Weeks ago, before the Icelandic volcano starting belching fire and smoke miles into the stratosphere, I had already booked my flight. Even this early in the game, no complications anywhere in sight, Robin was still not happy about my flight and our resultant one-week separation. “What if I go into labor early and you’re in some pub in Edinburgh?” The questions and conversations seemed endless. But we prayed and talked and ironed things out. The doctor didn’t see a problem with my going (much to Robin’s chagrin at the time).

So it was settled. Or so I thought. Then Hephestus decided to break out his hammer and tongs and pound around the underworld a bit. Enter Icelandic volcano and days of Heathrow gridlock. Of course, Continental has me routed through Heathrow. Cheers, Hephestus. Thanks a lot, pal.

So, Robin and I offered up more prayers, had more conversations, and enlisted the faithful friends in our Tuesday night Bible study at the McCollum’s house to pray for us in our predicament: “Lord, give us wisdom. Should Taylor fly over for this interview?” Well, Vulcan simmered down and the lack of molten red as of late sure seemed like a green for go.

So, this afternoon, Robin -- teary eyed though she was -- drove me to Bush Intercontinental airport to bid me adieu and Godspeed on my return. I didn’t think she would ever let go. But she did. As I made my way to the gate, I thought that the coast (not to mention the sky) was clear. Of course, I was wrong.

Robin called me as I was waiting at gate E4 to depart and anxiously informed me of news reports announcing the re-eruptions of the Icelandic volcano. Wow, I thought we had clarity on this from the Lord. Apparently at this point, Northern Irish airports are canceling trans-atlantic flights. What to do? Here’s where the story gets pretty amazing, to my way of thinking anyway.

Well, we traded phone calls over the next 30 minutes, even as I was boarding the plane. She, of course, was none too pleased by my advance and found herself pleading with me to reconsider my journey. At last, having found my seat, she called me one last time. Before we hung up for the last time, and as the volcano was spewing clouds of ash all over the (formerly) bonnie skies of Northern Ireland and beyond (and consequently shutting down scheduled flights all over the UK), Robin, with choked emotion, delivered her final opinion:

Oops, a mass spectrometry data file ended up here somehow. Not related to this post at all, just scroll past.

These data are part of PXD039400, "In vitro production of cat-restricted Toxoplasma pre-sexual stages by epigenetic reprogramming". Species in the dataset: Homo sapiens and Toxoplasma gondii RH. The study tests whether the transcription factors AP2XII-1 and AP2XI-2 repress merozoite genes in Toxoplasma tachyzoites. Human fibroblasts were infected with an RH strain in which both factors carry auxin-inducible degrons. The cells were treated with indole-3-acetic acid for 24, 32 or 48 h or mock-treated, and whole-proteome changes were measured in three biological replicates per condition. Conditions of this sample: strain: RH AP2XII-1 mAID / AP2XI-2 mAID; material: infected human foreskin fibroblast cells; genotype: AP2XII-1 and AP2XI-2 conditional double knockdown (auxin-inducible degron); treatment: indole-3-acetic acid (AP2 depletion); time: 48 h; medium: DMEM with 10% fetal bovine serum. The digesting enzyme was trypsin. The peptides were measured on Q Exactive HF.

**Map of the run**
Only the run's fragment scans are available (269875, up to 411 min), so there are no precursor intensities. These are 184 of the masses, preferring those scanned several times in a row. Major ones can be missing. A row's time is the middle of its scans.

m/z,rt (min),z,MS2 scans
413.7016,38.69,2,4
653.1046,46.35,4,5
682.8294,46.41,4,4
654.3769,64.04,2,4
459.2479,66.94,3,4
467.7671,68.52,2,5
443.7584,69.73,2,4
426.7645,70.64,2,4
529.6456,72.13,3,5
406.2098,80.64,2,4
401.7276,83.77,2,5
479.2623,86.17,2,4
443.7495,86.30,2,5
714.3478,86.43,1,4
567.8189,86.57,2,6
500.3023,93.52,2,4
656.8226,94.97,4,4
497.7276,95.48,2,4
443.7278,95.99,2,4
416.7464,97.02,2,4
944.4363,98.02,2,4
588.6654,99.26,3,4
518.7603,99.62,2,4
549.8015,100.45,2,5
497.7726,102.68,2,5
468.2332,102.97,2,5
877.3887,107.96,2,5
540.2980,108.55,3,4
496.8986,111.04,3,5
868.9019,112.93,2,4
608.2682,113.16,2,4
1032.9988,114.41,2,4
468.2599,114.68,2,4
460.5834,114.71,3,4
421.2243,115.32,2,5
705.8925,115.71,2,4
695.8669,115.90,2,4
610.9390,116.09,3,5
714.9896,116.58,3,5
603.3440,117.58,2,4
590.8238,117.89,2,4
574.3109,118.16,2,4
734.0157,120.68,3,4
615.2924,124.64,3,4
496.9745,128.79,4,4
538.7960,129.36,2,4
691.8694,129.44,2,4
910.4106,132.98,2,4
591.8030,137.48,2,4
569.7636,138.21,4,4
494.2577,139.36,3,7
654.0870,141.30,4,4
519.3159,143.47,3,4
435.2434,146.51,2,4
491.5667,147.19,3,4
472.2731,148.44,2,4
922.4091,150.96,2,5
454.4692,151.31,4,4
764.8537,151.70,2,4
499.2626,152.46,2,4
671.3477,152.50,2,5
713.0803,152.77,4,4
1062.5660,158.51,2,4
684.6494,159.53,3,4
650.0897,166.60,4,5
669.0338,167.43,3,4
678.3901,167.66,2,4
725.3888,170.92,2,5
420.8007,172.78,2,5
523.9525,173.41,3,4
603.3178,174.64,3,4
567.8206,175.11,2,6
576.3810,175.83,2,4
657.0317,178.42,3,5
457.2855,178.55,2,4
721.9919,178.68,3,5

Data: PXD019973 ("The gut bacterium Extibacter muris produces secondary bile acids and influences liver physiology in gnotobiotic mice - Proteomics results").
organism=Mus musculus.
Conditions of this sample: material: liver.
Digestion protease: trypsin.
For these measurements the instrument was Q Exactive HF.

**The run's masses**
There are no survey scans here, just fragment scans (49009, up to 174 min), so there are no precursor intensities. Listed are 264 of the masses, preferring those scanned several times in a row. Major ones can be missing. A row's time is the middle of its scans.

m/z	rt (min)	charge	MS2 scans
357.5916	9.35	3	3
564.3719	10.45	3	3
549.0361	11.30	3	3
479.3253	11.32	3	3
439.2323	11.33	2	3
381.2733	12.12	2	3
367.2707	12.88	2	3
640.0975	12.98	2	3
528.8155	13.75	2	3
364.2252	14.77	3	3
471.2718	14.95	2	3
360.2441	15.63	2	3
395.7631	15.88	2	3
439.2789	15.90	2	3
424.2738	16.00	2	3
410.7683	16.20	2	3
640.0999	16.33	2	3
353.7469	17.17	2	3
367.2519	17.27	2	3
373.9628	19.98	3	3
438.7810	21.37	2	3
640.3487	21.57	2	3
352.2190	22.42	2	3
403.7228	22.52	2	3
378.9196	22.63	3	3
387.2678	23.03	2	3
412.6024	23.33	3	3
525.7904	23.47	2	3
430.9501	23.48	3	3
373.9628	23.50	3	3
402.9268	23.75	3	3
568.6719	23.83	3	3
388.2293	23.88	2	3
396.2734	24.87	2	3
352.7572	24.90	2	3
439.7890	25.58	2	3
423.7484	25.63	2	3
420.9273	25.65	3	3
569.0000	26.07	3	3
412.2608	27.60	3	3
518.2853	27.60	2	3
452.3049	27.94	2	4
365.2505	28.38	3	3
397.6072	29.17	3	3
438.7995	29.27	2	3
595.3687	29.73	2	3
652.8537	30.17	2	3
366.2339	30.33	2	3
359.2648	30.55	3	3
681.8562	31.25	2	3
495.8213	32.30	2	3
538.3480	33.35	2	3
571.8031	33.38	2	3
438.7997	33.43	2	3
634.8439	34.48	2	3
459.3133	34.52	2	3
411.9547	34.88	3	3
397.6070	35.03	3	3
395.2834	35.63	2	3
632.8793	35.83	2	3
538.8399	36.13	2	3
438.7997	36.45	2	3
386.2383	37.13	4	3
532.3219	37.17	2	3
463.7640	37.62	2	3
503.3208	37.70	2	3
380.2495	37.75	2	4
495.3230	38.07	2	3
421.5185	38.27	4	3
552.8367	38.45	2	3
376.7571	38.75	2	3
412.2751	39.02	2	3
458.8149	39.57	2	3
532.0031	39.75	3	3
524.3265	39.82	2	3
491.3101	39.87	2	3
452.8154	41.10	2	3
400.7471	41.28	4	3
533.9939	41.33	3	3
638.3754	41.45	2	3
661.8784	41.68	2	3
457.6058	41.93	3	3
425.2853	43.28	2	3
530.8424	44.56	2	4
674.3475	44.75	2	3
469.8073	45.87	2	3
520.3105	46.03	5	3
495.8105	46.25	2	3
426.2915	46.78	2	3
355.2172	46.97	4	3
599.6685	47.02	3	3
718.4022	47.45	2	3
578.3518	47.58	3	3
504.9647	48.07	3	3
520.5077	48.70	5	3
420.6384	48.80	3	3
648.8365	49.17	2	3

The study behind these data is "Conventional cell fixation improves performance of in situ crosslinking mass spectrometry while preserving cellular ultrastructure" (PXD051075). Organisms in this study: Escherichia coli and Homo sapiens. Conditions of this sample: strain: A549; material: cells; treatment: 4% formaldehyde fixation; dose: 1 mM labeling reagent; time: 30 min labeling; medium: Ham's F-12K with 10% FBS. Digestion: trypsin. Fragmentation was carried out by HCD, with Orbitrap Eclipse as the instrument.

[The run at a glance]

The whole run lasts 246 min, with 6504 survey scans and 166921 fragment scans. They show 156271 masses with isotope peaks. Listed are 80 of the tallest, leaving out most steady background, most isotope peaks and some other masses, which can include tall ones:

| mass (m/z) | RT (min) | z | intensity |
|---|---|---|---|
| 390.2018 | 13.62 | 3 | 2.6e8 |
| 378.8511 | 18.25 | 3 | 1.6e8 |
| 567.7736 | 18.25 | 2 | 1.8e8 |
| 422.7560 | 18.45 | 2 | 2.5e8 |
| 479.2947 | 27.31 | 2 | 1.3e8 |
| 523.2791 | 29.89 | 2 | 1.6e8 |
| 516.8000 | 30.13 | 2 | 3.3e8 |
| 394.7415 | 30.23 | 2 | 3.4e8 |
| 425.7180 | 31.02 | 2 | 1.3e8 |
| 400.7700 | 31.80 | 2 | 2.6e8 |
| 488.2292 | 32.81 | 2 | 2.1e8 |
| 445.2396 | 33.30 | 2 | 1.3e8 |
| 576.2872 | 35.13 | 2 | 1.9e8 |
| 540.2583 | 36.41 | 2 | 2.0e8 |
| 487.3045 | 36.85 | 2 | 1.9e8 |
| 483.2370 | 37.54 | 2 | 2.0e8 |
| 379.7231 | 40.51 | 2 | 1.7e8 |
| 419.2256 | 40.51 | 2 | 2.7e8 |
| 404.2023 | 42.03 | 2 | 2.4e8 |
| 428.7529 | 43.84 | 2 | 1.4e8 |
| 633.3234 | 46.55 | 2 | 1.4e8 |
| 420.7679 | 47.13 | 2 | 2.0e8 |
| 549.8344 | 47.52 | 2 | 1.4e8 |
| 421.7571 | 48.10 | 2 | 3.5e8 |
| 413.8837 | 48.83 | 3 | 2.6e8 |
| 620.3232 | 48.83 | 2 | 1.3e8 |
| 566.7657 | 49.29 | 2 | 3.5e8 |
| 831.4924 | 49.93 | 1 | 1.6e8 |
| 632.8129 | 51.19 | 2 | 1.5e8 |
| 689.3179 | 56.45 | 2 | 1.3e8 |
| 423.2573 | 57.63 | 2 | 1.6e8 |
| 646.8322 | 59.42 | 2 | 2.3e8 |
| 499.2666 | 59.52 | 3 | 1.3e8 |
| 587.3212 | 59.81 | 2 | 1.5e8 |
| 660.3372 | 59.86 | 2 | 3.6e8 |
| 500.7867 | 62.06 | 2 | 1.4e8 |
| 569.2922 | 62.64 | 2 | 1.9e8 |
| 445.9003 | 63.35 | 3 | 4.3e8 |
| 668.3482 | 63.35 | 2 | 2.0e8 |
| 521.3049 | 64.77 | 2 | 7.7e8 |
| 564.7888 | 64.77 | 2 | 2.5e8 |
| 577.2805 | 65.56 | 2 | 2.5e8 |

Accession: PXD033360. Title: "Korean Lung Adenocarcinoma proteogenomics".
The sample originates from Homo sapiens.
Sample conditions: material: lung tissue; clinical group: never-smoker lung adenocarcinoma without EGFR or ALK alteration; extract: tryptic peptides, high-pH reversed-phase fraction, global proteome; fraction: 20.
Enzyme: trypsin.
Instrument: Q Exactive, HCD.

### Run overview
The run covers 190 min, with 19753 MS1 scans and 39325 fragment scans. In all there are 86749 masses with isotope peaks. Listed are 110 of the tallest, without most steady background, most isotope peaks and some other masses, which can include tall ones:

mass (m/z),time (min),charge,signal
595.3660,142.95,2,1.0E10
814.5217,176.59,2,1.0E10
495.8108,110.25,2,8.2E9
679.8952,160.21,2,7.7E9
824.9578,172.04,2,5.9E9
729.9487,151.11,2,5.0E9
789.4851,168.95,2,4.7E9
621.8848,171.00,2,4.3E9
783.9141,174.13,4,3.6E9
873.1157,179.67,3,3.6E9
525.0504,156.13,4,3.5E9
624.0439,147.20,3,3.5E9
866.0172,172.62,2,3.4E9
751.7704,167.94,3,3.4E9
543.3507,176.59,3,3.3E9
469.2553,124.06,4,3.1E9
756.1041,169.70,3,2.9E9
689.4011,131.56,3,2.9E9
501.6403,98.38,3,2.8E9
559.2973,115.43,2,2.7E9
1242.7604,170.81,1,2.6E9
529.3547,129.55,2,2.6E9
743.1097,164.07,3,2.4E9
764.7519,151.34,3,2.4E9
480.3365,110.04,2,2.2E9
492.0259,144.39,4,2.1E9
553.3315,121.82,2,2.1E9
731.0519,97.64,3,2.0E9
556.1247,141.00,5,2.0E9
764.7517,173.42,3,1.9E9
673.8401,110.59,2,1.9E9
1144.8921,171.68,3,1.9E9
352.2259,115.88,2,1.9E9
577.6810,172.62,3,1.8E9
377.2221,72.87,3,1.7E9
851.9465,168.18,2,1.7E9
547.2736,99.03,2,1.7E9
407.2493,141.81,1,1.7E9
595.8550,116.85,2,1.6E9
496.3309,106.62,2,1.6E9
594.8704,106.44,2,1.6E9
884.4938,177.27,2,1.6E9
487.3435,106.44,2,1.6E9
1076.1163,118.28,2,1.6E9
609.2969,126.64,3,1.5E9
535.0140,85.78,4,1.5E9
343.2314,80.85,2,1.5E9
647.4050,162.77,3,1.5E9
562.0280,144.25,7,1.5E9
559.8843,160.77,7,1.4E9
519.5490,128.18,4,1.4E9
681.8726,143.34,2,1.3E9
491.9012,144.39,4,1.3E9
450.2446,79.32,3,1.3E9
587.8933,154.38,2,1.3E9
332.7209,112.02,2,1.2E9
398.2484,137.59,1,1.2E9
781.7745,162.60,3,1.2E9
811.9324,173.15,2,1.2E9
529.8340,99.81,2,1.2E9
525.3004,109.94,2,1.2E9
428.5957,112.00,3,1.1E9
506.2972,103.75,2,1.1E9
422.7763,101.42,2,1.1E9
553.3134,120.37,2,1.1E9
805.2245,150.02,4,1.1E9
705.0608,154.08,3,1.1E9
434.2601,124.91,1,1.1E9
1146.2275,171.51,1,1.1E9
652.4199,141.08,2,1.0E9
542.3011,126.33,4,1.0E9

“Taylor, I really don’t think you should go. I think this is exactly what we prayed about and God is giving us an answer.”

But this is not the astonishing part. In fact, it was predicable, if also gut-wrenching. The astonishing thing is my wife’s final words to me before my flight over the increasingly grey skies of the northern Atlantic. With all of her heart, she not only wanted me to stay but thought this the only solid and wise decision. Nonetheless, with our first child warm in her womb and a mere month away from being born into this cold world, and with her husband about to step onto what she basically understood to be a one-way ticket to a wide and watery grave/certain aquatic doom, she managed to squeak out these words:

“But the decision is yours to make. Regardless of what I think, I trust you. I love you. Goodbye.”

Thunderstruck, I hung up my cell phone and dropped it into my lap. She may have said “I desperately want you to come home to me, but if you think you must go, then you must go, and I trust you.” She may have said this, and I know she did. But it’s not what I heard. What I heard quite clearly was something else:

“I can’t see the way. It’s cloudy and dark. And it seems that there might be a better way of going about this. Nonetheless, not my will, but yours be done.”

Simone Weil has said somewhere that “Love is abdication.” That’s always been something I’ve understood a bit with the head and hardly at all with the heart.

Robin, thank you for allowing me to see the depth of his loving sacrifice a little more clearly through the pane of your release.